For many institutions, this has been a call-to-action to challenge the status quo and plan for the future in a new way — creating master plans that focus on data-driven outcomes that will sustain and advance their long-term goals. For departments of science, the challenges are often compounded. The pressure to meet the growing needs of qualified applicants in STEM job fields and rapidly evolving technologies often has universities playing catchup instead of thinking strategically about the future of science learning.
Why is an Academic Master Plan Important?
Whether the master plan is focusing on one building, one department or an entire campus, institutions should focus on what can distinguish themselves from competitors. For a college of science, it is vitally important to have a vision and goals laid out and a master plan in place to support future growth and development. Additionally, master plans allow for the testing of different scenarios to determine potential outcomes. They provide a method of sandbox testing where “what if” scenarios can be worked out prior to the investment of millions of dollars.
What Does a Master Planning Process Look Like
For a science-focused master plan, a vast array of stakeholders, including faculty, facilities staff, administration and students, should be at the table to create the most comprehensive plan possible. Many forward-thinking universities are looking beyond their campuses and are inviting other potential influencers, such as corporate industry partners and state, local, and municipal government entities, into the planning process.
The process should be highly interactive, with the design team acting as an expert, developer, challenger and – most importantly – guide. From their experience, design teams should be knowledgeable about a plan’s possible challenges and able to synthesize that information into a project-specific solution. Often, stakeholders find it difficult to see potential opportunities because they are too close to, or too in-the-weeds of, their institution’s day-to-day efforts. A design team can provide an impartial outside perspective that observes and presents opportunities that stakeholders might not have considered.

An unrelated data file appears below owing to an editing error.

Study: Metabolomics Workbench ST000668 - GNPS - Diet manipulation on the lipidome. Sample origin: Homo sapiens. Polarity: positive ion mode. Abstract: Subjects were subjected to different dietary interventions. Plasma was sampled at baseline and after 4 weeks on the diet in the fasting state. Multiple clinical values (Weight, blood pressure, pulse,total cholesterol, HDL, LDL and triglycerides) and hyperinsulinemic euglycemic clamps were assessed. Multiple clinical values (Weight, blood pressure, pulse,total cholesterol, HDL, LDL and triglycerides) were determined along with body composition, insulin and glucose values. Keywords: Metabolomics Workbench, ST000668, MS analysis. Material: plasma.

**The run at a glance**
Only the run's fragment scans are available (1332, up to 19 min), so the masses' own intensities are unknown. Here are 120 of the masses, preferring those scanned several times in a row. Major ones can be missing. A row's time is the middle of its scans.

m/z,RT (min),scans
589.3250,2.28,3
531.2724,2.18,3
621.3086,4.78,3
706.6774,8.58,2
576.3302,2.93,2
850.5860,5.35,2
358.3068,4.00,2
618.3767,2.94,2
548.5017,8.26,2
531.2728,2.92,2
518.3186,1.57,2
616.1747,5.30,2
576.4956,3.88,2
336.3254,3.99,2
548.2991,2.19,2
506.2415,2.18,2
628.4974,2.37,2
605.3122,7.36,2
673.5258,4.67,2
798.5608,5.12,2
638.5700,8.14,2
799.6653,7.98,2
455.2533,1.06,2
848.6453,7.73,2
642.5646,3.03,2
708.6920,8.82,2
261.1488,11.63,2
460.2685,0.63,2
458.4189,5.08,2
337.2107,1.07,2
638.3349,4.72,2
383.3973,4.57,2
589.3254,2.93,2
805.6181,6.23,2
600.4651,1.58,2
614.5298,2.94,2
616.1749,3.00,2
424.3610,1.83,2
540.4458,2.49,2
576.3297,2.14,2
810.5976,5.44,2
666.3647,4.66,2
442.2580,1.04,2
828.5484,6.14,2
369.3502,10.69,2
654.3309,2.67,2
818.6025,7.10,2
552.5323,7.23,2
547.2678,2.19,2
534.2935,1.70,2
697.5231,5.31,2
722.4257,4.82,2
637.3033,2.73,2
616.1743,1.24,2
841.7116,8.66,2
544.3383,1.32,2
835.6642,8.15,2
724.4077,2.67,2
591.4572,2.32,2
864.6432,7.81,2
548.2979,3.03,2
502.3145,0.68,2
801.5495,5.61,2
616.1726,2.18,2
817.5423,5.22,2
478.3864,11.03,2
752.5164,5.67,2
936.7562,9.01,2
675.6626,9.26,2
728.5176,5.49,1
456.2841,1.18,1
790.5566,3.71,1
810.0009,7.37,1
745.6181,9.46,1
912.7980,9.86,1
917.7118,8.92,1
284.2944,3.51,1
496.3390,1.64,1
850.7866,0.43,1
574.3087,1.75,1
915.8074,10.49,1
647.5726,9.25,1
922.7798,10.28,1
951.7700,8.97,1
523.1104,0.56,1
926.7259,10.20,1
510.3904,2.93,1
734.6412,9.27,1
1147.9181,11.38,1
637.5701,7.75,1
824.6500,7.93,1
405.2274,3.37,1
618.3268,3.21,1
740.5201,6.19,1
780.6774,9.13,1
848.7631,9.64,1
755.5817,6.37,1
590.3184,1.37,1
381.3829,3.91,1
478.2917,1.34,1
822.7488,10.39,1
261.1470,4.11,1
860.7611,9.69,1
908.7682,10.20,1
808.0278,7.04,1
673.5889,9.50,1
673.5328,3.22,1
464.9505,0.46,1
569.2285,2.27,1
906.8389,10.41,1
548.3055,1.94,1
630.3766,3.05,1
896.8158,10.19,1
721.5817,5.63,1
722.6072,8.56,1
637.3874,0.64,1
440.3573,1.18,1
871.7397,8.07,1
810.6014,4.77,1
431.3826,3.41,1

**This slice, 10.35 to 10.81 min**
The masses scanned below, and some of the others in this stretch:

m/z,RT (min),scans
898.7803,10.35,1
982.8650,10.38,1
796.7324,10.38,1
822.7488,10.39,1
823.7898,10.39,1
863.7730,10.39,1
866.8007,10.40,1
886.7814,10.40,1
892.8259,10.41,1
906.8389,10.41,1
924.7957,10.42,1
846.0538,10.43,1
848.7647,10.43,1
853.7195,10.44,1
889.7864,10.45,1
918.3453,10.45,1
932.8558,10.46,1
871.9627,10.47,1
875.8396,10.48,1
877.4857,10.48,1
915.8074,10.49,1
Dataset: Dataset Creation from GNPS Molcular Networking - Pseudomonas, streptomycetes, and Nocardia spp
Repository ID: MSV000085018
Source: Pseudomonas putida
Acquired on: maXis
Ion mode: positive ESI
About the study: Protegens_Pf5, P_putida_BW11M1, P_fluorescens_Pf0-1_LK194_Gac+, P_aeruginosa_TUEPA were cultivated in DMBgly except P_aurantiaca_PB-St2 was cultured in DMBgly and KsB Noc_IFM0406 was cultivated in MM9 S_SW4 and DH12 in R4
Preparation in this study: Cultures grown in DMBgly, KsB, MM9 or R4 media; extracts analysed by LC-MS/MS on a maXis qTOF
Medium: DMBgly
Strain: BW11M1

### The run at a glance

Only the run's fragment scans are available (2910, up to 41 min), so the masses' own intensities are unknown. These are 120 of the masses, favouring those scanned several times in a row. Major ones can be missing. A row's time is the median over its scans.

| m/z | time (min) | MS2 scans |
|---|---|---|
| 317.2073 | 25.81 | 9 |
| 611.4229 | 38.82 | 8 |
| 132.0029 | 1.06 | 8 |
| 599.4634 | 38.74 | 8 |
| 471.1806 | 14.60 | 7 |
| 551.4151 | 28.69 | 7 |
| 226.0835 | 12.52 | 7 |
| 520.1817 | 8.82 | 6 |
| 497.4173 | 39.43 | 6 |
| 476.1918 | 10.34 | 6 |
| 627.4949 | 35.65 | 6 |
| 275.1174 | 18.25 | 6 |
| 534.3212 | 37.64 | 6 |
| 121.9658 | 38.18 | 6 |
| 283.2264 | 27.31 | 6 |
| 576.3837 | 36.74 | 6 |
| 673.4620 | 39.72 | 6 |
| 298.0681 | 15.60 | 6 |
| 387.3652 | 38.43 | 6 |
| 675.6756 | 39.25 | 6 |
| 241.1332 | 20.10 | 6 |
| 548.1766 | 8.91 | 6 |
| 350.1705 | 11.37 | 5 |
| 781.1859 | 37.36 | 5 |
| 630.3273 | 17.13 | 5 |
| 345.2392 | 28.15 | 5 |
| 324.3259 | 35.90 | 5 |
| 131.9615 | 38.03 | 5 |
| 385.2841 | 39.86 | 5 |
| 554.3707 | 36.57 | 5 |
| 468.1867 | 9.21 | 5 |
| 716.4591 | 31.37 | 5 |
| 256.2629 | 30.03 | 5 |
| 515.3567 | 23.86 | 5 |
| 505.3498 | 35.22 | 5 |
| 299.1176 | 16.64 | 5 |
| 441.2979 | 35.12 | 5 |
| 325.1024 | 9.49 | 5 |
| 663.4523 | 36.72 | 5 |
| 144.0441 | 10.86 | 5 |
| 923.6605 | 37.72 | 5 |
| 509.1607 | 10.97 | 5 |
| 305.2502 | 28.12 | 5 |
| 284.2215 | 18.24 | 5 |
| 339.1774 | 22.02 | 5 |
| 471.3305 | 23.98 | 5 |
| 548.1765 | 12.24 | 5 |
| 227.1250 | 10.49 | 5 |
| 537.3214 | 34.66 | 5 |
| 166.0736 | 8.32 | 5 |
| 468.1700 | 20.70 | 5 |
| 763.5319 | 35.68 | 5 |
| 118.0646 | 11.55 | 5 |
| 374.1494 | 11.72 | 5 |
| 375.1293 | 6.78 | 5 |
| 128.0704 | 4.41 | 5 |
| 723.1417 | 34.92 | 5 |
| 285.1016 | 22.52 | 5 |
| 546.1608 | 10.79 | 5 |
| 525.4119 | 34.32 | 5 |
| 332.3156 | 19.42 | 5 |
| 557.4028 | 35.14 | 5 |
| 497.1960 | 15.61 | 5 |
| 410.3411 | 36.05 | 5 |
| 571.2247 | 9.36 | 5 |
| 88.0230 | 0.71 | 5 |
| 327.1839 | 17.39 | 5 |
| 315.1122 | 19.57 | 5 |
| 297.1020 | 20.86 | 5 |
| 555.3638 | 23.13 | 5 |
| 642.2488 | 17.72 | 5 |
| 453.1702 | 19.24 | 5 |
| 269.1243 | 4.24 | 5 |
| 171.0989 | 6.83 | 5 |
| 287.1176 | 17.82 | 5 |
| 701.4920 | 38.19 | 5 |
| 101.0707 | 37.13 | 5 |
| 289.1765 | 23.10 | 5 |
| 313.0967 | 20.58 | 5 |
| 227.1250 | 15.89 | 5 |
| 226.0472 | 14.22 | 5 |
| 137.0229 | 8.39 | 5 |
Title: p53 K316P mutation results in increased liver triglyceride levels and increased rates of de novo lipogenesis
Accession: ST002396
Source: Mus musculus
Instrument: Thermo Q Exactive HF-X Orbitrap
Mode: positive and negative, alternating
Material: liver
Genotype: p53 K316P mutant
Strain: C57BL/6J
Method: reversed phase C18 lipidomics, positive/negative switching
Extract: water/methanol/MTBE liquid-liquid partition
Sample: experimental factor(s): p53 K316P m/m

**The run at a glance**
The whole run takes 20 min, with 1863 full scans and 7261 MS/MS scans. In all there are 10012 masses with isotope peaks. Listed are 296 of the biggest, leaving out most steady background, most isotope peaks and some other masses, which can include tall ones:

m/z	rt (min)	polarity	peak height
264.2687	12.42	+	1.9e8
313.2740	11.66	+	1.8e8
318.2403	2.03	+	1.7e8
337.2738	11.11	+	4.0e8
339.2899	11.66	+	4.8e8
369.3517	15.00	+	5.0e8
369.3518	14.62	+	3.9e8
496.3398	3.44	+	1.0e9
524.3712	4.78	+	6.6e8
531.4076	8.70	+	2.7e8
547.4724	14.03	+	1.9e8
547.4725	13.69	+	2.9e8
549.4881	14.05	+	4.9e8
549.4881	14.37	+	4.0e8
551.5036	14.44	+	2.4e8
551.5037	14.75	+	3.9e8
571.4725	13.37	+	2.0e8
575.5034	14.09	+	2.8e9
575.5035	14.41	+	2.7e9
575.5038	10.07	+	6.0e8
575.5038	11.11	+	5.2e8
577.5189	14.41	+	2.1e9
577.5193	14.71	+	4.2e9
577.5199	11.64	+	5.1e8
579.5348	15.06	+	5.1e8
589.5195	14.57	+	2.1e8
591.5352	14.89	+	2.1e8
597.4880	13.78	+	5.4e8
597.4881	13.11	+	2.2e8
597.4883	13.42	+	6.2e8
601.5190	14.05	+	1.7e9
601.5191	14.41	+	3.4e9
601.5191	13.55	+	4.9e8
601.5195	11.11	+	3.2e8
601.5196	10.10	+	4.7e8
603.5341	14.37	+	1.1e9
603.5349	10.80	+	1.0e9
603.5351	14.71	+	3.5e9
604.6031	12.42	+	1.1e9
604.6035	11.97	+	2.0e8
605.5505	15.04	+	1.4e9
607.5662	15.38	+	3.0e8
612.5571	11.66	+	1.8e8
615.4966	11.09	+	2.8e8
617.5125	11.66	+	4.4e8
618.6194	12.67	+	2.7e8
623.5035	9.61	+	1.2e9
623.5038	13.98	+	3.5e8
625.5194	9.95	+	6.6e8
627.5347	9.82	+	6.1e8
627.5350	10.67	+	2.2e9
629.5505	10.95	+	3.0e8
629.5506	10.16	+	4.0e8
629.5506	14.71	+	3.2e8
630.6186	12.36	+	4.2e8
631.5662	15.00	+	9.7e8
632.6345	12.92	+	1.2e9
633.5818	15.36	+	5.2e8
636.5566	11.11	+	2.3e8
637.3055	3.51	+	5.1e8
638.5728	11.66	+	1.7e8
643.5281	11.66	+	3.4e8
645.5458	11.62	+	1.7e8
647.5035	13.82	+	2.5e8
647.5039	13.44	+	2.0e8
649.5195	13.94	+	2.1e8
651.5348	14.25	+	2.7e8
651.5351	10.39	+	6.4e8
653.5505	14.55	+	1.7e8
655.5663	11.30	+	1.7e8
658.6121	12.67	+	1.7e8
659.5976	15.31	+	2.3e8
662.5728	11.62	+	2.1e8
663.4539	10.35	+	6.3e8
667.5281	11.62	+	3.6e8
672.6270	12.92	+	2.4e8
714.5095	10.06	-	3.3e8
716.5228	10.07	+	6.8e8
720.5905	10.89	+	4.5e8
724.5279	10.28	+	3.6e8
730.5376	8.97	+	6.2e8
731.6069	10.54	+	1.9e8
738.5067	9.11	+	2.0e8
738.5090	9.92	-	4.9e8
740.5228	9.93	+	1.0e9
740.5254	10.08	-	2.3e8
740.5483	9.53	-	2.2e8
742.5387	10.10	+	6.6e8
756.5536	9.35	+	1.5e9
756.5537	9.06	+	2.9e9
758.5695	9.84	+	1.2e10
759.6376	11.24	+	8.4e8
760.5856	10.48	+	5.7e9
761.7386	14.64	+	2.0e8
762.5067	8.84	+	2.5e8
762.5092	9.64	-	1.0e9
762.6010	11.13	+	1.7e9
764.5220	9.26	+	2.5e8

What Makes a Master Plan Successful?
There are three key elements that make a master plan successful:
1. It has Gained Consensus
Consensus is absolutely critical among all constituents, from the end-user to the highest levels of administration. When buy-in comes from all levels, the ability to overcome obstacles during implementation increases dramatically.
2. It is a Living Document
While the end product usually consists of a report and executive summaries, the master plan must be adaptable to allow for unexpected changes – for example, in priorities, funding or leadership. Treat it like a road map. The institution knows the starting point and ultimate goals (destination); therefore, a slight deviation can occur without derailing everything. It will still be on the right path.
3. It is Backed Up by Data
Whether for the condition of existing facilities, populations and demographics, revenues or expenses, data is everywhere. Careful analyses, assessments, research and testing all contribute to a master plan that is supported by data. Making decisions based on a “hunch” or a “whim” can spell disaster when planning for one, five, or 10 years. By using existing campus information that is evaluated and recast through a series of different lenses and benchmarking peer and aspirational institutions, stakeholders often better understand existing challenges and, as a result, recognize opportunities for focus and enhancement. Make sure every step of the master plan can be backed by data and supported by measurable outcomes.